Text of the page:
“Provide absolute risks, not just relative risks. Patients are unduly influenced when risk information is presented using a relative risk approach; this can result in suboptimal decisions. Thus, an absolute risk format should be used.”
The New England Journal of Medicine also published clinical trial data on safety and efficacy for the BNT162b2 vaccine [12] and the mRNA-1273 vaccine [13], but with no mention of absolute risk reduction measures.
The present article uses epidemiologic tools to critically appraise absolute and relative risk reduction measures for vaccine efficacy in phase III clinical trials of the COVID-19 mRNA vaccines. Microsoft Excel was used to analyze data and chart risk reduction outcomes. The article further clarifies how selective reporting of vaccine efficacy measures can cause a type of outcome reporting bias that misrepresents health information disseminated to the public.

2. Critical Appraisal of Vaccine Efficacy

The application of epidemiologic and biometric methods to clinical diagnosis and treatment is known as clinical epidemiology [14]. Clinical epidemiologic tools can be applied in evidence-based medicine (EBM) to critically appraise research evidence for validity, size of effect, and usefulness in clinical practice [15]. Clinical treatment effects in groups of participants are measured by comparing probabilities of an event, known as event rates [16].
Figure 1 shows an example of a vaccine clinical trial for an infectious disease. The vaccine and placebo groups in Figure 1 each have 100 randomly assigned individuals with no history of infection, and an event is defined as the incidence of infection among all individuals during the course of the trial. The percentage of events in the vaccine group is the experimental event rate (EER) or the risk of infection in the vaccine group (1/100 = 1%), and the percentage of events in the placebo group is the control event rate (CER) or the risk of infection in the placebo group (2/100 = 2%). Absolute risk reduction (ARR) is the disease risk difference between the placebo and vaccine groups, i.e., the CER minus the EER (2% − 1% = 1%). The ARR is also known as the vaccine disease preventable incidence (VDPI) [17]. Relative risk reduction (RRR) or vaccine efficacy (VE) is the reduced risk from vaccination, the ARR or VDPI, relative to or divided by the risk in unvaccinated individuals, the CER (1%/2% = 50%) [18].

3. 2 × 2 Contingency Tables and Epidemiologic Equations

The following 2 × 2 contingency tables for SARS-CoV-2 infection are based on reported clinical trial data for the Pfzier/BioNTech BNT162b2 vaccine [12] and the Moderna mRNA-1273 vaccine [13]. The table rows, shown in Table 1, list the vaccine and placebo groups and the table columns list the participants’ outcomes of either SARS-CoV-2 infection or no infection. Table 2 and Table 3 list the clinical trial data for the Pfzier/BioNTech and Moderna vaccines, respectively. As shown in Table 1, the total number of participants in a group, known as n, is represented by a + b for the vaccine group and c + d for the placebo group.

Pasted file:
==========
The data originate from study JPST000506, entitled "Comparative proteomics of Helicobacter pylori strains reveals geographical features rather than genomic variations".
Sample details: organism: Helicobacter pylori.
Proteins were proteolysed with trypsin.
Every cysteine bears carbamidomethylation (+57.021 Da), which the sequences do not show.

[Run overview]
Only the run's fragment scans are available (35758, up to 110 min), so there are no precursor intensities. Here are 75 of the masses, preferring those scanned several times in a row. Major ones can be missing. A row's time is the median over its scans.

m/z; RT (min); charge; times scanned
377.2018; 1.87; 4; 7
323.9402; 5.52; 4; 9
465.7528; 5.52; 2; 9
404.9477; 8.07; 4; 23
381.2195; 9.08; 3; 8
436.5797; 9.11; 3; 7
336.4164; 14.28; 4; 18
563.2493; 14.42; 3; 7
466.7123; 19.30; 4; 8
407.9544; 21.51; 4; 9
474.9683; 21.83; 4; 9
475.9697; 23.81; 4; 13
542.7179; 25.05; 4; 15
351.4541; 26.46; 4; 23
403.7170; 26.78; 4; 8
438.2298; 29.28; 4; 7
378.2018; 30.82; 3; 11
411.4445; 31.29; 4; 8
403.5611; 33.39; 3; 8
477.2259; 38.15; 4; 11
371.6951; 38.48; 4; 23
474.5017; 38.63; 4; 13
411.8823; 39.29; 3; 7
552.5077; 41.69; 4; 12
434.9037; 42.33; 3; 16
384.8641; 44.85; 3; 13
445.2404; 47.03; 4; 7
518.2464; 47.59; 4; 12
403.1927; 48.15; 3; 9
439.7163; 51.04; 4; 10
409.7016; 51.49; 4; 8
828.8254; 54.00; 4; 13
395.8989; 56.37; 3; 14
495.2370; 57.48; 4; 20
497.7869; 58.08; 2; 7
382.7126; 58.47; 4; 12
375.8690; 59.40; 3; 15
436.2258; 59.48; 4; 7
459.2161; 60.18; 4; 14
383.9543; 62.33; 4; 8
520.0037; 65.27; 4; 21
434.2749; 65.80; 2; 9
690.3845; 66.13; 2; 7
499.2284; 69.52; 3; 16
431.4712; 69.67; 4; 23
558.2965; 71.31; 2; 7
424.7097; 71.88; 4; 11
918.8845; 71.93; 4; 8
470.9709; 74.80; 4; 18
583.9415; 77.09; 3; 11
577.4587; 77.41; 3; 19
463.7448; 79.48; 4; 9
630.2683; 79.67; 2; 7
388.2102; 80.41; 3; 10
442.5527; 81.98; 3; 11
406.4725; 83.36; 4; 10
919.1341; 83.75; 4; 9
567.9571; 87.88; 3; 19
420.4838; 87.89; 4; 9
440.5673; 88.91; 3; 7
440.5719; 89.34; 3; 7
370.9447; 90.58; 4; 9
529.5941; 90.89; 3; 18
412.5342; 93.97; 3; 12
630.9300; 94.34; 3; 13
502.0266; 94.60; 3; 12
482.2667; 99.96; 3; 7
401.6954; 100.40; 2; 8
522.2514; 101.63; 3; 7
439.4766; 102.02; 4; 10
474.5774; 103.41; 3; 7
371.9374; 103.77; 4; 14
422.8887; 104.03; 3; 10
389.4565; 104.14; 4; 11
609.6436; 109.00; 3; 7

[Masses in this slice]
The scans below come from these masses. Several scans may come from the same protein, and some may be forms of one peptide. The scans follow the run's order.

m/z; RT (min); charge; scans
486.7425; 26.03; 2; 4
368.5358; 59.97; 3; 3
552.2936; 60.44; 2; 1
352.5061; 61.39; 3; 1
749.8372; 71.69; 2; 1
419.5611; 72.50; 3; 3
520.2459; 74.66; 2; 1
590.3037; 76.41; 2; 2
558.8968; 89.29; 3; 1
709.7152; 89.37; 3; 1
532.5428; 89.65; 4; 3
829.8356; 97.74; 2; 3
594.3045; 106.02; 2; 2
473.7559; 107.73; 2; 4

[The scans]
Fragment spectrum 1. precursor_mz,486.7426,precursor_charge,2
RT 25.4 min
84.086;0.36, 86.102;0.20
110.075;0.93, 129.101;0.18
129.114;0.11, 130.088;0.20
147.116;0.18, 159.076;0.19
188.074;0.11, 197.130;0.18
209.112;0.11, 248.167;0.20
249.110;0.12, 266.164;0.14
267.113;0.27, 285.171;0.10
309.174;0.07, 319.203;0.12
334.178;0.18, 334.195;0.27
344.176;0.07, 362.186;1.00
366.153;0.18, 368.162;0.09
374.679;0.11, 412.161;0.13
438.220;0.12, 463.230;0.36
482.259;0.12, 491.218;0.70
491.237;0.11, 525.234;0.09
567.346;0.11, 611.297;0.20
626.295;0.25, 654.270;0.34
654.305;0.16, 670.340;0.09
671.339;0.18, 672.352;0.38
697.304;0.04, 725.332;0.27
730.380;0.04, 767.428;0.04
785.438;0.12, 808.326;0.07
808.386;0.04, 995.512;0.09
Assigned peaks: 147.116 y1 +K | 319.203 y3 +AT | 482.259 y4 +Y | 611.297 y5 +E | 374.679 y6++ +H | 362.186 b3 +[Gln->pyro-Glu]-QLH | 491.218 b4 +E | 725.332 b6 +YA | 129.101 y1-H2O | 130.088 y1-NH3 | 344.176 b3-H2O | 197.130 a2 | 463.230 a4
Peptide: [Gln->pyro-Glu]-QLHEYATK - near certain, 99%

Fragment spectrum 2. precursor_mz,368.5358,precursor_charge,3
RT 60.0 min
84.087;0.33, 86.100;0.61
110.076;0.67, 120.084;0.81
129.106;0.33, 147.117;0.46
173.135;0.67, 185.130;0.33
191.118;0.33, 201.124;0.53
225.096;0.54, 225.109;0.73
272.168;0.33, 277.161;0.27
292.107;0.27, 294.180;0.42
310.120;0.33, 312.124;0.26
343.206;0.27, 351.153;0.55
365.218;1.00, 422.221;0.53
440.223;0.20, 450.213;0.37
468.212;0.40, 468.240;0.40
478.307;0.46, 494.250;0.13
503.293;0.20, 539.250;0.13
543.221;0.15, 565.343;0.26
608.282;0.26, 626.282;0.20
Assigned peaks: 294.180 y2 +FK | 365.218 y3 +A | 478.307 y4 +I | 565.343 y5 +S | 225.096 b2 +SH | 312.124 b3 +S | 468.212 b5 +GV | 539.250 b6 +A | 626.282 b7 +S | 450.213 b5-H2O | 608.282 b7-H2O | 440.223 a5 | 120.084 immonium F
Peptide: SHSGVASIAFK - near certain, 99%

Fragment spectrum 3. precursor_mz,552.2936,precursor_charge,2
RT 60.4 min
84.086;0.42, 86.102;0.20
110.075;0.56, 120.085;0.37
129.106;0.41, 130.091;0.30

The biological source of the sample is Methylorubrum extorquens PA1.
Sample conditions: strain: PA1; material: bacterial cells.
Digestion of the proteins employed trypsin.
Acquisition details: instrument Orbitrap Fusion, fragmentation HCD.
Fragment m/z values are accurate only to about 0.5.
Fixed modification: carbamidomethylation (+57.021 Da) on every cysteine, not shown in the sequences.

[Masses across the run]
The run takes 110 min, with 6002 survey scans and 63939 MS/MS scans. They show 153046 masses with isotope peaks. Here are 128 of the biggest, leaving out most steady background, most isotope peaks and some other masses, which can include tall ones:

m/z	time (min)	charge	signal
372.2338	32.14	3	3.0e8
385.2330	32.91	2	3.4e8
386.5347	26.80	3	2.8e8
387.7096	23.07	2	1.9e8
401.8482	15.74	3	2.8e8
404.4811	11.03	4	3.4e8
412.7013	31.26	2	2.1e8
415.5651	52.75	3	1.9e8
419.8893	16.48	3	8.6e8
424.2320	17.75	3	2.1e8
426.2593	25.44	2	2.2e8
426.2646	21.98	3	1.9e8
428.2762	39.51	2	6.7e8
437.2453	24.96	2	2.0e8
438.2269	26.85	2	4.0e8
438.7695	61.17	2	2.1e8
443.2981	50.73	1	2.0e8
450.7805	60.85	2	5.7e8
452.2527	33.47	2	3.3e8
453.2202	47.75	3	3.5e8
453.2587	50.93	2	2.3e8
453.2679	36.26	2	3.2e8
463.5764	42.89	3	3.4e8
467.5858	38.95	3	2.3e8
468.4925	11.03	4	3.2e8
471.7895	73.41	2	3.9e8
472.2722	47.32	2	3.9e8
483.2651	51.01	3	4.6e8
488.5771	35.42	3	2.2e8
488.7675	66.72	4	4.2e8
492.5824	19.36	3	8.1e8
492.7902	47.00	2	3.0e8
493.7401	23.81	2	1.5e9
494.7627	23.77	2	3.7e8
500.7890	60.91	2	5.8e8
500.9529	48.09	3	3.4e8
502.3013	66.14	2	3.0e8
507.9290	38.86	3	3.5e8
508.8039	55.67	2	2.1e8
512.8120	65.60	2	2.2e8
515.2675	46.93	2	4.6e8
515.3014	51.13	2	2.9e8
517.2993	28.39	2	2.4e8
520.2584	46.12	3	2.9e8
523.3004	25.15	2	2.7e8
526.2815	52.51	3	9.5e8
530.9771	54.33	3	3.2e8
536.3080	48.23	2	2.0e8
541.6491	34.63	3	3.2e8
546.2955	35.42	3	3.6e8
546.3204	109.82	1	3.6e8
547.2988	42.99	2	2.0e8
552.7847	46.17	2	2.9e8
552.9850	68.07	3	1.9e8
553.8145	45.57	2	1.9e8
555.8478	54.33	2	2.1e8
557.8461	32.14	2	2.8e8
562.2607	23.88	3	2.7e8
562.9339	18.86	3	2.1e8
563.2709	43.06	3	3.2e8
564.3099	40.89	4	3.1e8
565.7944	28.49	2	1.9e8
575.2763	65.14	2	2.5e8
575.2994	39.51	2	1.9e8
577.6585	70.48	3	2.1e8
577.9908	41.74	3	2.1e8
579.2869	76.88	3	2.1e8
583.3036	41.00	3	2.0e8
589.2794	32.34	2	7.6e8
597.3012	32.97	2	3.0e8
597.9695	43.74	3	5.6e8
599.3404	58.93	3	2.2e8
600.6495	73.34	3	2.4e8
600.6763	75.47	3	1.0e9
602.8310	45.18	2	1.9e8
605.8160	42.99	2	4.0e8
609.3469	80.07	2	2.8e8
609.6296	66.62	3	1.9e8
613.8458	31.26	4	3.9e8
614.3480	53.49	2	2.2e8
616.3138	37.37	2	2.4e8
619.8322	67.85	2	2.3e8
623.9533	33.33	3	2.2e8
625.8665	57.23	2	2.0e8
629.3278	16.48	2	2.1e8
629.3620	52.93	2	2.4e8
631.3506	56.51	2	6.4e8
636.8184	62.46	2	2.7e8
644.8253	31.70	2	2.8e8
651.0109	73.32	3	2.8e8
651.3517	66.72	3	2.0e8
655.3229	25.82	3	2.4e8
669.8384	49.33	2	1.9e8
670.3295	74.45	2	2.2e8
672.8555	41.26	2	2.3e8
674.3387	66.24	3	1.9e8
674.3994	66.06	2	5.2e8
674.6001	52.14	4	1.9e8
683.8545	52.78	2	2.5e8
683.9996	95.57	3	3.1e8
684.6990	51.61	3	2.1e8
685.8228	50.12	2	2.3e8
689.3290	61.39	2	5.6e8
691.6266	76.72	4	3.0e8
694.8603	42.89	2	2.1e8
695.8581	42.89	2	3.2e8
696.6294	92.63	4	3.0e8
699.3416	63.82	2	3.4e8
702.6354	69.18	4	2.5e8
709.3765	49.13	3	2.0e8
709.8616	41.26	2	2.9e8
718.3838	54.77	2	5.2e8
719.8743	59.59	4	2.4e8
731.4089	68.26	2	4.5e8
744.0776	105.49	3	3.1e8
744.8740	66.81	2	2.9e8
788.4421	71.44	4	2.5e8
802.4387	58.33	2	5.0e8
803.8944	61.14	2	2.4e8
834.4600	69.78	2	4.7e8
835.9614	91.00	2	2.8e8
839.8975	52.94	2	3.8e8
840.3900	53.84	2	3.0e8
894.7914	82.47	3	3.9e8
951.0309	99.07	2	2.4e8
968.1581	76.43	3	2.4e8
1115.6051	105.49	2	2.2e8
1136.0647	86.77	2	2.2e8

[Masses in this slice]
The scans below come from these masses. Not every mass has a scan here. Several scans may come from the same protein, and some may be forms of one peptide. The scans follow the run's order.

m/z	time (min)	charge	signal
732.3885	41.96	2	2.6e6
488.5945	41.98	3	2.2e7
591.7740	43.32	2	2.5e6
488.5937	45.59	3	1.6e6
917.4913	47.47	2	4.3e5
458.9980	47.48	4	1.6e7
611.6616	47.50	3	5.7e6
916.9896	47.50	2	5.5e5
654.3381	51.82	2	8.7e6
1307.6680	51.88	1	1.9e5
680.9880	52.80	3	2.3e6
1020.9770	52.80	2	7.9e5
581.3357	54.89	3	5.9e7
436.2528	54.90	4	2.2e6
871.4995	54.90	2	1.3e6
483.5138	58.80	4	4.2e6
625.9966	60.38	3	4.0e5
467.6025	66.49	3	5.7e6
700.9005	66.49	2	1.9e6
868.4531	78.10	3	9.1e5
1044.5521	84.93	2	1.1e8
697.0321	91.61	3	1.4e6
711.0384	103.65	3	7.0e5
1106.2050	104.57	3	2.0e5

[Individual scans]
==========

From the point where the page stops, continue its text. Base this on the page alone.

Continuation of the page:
The following epidemiologic equations use data from the 2 × 2 contingency tables (Table 1, Table 2 and Table 3) to calculate relative and absolute measures of COVID-19 mRNA vaccine efficacy.
Risk ratio (RR):
  RR   =   a / ( a + b ) c / ( c + d )
The risk ratio, also known as the relative risk, in a randomized controlled trial is the ratio calculated by dividing the experimental event rate (EER), a/(a + b), by the control event rate (CER), c/(c + d) [19]. Dividing the EER by the CER equals 1 if the rates do not differ, in which case the RR has the null value 1. RRs below 1 indicate a protective effect and a decreased risk (EER < CER), and RRs above 1 indicate an increased risk (EER > CER).
Risk ratio 95% confidence interval (CI):
  CI   =   e ^ ( Ln ( RR )   ±   1.96 SE )   where   SE   =   b / a ( a + b ) + d / c ( c + d )   or   1 a 1 ( a + b ) + 1 c 1 ( c + d )    
The risk ratio 95% confidence interval predicts the range of probable risk ratios if the experiment or trial was repeated 95 out of 100 times. The narrower the range between the upper and lower CI values, the more precise the CI. If the range includes the RR null value, 1, the risk ratio is considered statistically insignificant. The equation calculates the standard error (SE) [20,21], and the natural logarithm (Ln) is used, along with the antilog expressed as an exponent of the base e, to normally distribute the data when calculating the 95% probability.
Absolute risk reduction (ARR):
ARR   ( % )   =   c ( c + d )   a ( a + b )
The absolute risk reduction is a percentage equal to the arithmetic difference when subtracting the EER from the CER [19]. The difference equals zero if the rates do not differ, in which case the ARR has the null value zero. The difference is negative if the EER is higher than the CER.